• Slippers are what they sound like – they slip on without any other closure like Velcro or laces. Their uppers are low profile and stretchy for you to slide your foot in. Depending on your climbing style, you may love or hate these. Many people love slippers for crack climbing because it eliminates the worry of ripping up your laces or destroying Velcro straps in wider cracks. Slippers may not be the best for super technical climbs, but they are perfect for all-day excursions since they provide the most comfort.

good shoes for rock climbing

How To ‘break-in’ Climbing Shoes

The simple answer – climb in them. Wear them as much as possible when you first get them. It might be hard at first, and you will most likely have to take them off in between climbs. But it will get easier over time. Flatter shoes won’t feel as tight to begin with, but the rubber will be very stiff and hard to work with at first.

Flatter shoes usually have this thicker rubber edge to help with support. After a while, you’ll notice them start to loosen up and you can smear easier. If you are in a hurry, you can move the process along by leaving them in your car during a really hot day or taking a blow dryer to the soles.

Once the soles cool enough for you to wear, you’ll notice the shoe moves with your toes better and the shoes truly feel like those rubber socks I keep mentioning.

If your shoes are just too tight and breaking them in is just taking forever or is too painful, there is another weird but proven method:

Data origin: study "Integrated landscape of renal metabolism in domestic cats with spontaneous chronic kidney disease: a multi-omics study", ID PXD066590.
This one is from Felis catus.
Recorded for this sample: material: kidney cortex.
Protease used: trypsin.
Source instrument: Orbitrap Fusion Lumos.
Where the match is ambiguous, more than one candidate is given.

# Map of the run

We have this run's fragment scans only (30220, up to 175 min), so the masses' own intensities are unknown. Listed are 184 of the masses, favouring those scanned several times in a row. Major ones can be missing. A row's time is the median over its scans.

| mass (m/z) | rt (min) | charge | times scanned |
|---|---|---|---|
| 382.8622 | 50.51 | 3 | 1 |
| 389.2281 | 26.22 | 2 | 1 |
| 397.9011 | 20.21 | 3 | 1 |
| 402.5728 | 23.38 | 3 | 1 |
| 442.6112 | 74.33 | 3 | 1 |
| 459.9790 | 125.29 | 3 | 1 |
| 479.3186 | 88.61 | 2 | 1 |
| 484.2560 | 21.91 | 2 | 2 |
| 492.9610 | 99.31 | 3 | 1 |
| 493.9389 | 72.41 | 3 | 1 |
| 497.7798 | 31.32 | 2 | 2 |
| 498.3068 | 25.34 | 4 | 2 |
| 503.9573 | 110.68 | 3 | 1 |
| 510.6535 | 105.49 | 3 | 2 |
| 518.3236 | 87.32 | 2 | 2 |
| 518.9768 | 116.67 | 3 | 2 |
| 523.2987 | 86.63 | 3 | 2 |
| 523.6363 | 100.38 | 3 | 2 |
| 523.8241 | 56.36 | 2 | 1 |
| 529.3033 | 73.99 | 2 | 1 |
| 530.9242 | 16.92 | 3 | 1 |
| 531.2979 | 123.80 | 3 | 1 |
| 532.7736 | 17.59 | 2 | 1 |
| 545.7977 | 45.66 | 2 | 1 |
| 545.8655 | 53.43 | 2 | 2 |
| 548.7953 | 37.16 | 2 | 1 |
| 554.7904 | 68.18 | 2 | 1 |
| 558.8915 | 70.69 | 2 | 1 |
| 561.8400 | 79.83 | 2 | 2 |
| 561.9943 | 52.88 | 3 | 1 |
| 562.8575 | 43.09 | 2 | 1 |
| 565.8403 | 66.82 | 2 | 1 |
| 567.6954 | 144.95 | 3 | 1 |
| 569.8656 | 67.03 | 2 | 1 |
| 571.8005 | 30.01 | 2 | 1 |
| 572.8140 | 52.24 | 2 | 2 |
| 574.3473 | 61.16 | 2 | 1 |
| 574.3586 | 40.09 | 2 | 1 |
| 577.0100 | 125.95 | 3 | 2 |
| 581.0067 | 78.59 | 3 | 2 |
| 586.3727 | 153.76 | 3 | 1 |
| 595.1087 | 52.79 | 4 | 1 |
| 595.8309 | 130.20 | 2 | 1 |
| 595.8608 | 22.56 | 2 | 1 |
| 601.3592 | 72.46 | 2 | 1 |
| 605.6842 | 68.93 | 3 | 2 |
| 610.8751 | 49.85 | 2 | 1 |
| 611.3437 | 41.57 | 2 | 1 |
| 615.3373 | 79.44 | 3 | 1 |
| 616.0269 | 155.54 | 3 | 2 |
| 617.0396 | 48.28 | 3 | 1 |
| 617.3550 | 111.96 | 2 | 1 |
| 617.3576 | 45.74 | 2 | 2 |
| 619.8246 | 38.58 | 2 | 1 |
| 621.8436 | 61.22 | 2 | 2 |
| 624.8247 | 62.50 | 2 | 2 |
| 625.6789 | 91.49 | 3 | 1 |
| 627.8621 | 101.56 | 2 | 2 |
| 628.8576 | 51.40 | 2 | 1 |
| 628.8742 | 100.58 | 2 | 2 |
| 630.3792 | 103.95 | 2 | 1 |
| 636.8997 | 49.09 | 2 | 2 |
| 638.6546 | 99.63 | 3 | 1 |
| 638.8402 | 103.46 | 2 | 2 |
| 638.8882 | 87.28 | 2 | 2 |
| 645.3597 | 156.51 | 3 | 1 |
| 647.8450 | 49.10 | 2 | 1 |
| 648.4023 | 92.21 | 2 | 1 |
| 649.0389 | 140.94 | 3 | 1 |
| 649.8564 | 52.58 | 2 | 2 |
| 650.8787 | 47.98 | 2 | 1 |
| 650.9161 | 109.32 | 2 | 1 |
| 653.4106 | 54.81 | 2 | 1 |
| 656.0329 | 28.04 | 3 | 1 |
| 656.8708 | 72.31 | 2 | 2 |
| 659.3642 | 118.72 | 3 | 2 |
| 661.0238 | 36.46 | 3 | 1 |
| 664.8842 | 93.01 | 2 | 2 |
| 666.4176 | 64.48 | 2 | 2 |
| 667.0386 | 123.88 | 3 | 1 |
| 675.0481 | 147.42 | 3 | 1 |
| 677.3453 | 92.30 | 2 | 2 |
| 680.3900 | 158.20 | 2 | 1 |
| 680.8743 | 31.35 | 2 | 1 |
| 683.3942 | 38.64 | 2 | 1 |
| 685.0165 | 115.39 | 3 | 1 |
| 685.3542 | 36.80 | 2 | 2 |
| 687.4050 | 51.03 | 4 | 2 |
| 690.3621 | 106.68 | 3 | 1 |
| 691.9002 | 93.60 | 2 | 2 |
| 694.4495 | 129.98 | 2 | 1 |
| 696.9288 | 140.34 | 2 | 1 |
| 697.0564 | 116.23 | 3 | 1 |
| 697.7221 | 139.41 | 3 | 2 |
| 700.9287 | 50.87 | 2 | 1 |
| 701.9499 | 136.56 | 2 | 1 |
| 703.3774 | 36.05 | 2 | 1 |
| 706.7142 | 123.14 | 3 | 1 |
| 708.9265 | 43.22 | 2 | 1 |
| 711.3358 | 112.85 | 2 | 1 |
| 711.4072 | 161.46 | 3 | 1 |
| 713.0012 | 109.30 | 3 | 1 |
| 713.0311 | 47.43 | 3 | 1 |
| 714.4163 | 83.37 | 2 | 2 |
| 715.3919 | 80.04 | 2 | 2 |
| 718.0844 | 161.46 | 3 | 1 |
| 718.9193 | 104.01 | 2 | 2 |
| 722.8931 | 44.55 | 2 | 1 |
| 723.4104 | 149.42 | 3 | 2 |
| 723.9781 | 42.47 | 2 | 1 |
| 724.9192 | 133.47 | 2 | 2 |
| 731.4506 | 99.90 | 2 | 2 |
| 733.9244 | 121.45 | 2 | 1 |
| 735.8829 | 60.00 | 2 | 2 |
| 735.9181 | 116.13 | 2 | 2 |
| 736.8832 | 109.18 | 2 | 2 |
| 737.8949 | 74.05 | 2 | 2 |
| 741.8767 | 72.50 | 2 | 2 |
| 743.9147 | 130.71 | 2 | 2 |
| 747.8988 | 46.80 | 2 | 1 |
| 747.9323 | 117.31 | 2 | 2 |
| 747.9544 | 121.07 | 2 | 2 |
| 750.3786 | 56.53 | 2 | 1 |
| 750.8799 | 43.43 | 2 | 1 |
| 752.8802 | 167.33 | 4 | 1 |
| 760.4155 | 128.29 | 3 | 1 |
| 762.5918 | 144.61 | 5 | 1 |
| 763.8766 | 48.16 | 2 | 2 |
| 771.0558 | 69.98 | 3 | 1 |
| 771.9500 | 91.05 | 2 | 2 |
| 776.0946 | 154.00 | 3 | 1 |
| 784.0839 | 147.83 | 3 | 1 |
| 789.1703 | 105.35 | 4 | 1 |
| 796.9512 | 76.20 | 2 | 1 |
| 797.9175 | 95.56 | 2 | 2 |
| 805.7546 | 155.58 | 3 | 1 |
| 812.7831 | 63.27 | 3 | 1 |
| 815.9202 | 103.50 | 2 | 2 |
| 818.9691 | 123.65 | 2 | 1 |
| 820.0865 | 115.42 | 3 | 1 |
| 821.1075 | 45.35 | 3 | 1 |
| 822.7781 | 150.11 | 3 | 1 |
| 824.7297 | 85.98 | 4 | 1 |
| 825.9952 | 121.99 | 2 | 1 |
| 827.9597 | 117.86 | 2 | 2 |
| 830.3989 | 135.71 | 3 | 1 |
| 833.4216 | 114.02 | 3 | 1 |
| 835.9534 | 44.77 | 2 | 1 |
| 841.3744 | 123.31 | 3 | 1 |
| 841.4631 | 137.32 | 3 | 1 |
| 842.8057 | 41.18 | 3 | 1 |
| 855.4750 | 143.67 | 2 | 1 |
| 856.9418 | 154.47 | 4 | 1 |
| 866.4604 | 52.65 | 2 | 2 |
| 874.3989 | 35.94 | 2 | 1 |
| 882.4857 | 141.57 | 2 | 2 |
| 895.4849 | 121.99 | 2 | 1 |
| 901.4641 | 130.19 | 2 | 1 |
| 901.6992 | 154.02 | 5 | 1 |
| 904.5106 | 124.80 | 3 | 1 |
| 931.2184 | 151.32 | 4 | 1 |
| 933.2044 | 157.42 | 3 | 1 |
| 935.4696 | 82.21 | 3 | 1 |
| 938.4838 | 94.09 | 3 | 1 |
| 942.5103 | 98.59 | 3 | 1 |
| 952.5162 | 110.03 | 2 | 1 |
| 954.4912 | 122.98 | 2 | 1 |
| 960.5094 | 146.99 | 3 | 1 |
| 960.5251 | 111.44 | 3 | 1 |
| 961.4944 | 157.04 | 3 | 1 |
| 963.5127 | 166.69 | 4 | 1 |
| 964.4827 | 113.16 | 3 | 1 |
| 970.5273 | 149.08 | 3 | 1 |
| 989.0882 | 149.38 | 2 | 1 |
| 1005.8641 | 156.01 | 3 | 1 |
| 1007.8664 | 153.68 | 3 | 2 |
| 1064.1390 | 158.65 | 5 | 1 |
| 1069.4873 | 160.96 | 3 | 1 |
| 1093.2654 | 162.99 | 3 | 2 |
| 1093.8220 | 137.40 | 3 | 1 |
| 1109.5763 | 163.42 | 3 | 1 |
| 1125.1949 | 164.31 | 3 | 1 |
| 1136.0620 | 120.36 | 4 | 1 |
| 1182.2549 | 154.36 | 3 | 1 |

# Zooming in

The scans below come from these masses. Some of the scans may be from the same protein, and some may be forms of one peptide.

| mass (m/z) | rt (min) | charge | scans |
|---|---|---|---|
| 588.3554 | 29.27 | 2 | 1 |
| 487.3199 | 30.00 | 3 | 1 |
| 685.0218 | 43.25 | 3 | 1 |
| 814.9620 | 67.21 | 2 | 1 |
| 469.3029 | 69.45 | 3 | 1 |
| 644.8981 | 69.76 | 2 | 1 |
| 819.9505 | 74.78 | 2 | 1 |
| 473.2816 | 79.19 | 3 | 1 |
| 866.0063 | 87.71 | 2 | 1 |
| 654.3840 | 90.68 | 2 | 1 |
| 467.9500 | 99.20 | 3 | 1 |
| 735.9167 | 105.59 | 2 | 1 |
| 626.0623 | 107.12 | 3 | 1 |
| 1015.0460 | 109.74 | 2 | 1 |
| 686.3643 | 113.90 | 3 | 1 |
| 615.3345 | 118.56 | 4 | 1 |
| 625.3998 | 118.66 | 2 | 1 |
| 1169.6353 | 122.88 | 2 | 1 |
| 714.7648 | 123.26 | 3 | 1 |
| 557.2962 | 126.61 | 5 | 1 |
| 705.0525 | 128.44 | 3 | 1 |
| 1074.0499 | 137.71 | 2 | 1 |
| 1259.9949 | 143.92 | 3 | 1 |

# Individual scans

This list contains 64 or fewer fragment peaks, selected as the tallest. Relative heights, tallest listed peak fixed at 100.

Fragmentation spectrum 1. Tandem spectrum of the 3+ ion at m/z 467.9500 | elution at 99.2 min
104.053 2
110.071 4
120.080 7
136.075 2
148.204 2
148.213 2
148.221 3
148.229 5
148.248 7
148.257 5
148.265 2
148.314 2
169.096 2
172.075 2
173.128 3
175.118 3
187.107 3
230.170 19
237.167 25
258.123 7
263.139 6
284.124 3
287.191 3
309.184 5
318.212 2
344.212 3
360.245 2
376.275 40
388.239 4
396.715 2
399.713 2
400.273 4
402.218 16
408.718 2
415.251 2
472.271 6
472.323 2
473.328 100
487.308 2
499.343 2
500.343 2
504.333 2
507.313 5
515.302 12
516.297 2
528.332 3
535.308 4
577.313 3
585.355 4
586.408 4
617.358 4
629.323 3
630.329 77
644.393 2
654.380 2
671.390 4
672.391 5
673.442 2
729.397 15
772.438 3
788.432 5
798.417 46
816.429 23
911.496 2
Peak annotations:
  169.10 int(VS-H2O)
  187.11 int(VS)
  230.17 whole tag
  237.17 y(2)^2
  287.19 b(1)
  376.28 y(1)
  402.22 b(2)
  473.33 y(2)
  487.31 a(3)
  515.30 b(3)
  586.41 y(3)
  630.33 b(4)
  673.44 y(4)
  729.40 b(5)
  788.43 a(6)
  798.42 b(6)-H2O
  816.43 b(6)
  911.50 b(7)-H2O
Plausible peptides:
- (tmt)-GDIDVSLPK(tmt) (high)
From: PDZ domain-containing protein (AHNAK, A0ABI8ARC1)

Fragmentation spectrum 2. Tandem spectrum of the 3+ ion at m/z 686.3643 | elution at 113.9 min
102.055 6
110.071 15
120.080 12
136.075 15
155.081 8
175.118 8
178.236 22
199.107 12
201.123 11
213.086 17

1. Fill your bathroom tub about halfway with warm-hot water. The water should be warm enough for you to soak your feet in without being scalding hot.
  2. Put the shoes on, then plop them into the tub. Relax (as much as you can with tight shoes) and sit back for a while.
  3. After soaking for a sufficient amount of time (40-60 minutes), take your feet out of the water and keep the shoes on. This is important! If you take the shoes off after soaking them to form to your foot, they will shrink back up to how they were.
  4. Let them dry a little bit with your feet still in them. I know sitting around with soggy shoes isn’t the most fun, but this has been an effective and well-known trick for quite some time.

The hot water will help move things along and loosen up the leather soles and synthetic upper a bit to stretch everything out. I know earlier I said synthetic shoes won’t stretch, and even with this soaking technique, they don’t stretch that much. This simply loosens everything up by just a hair so that your feet can be in them.

This method will not help you if your shoes are just too small.

So, if your shoes are insanely painful when you buy them, and after a few times trying to put them on in the gym, don’t soak them! Just take them back for the next size or two up. If you soak them, you will have a hard time returning them.

FAQs

What are ‘aggressive’ climbing shoes?

Aggressive shoes are down-turned, or ballerina shaped. The arches are extremely aggressive for a shoe, and you can definitely feel the difference from flat shoes. Aggressive shoes are harder to size right because it’s harder to judge just how cramped your toes are. These shoes focus entirely on performance and have thrown comfort out the window.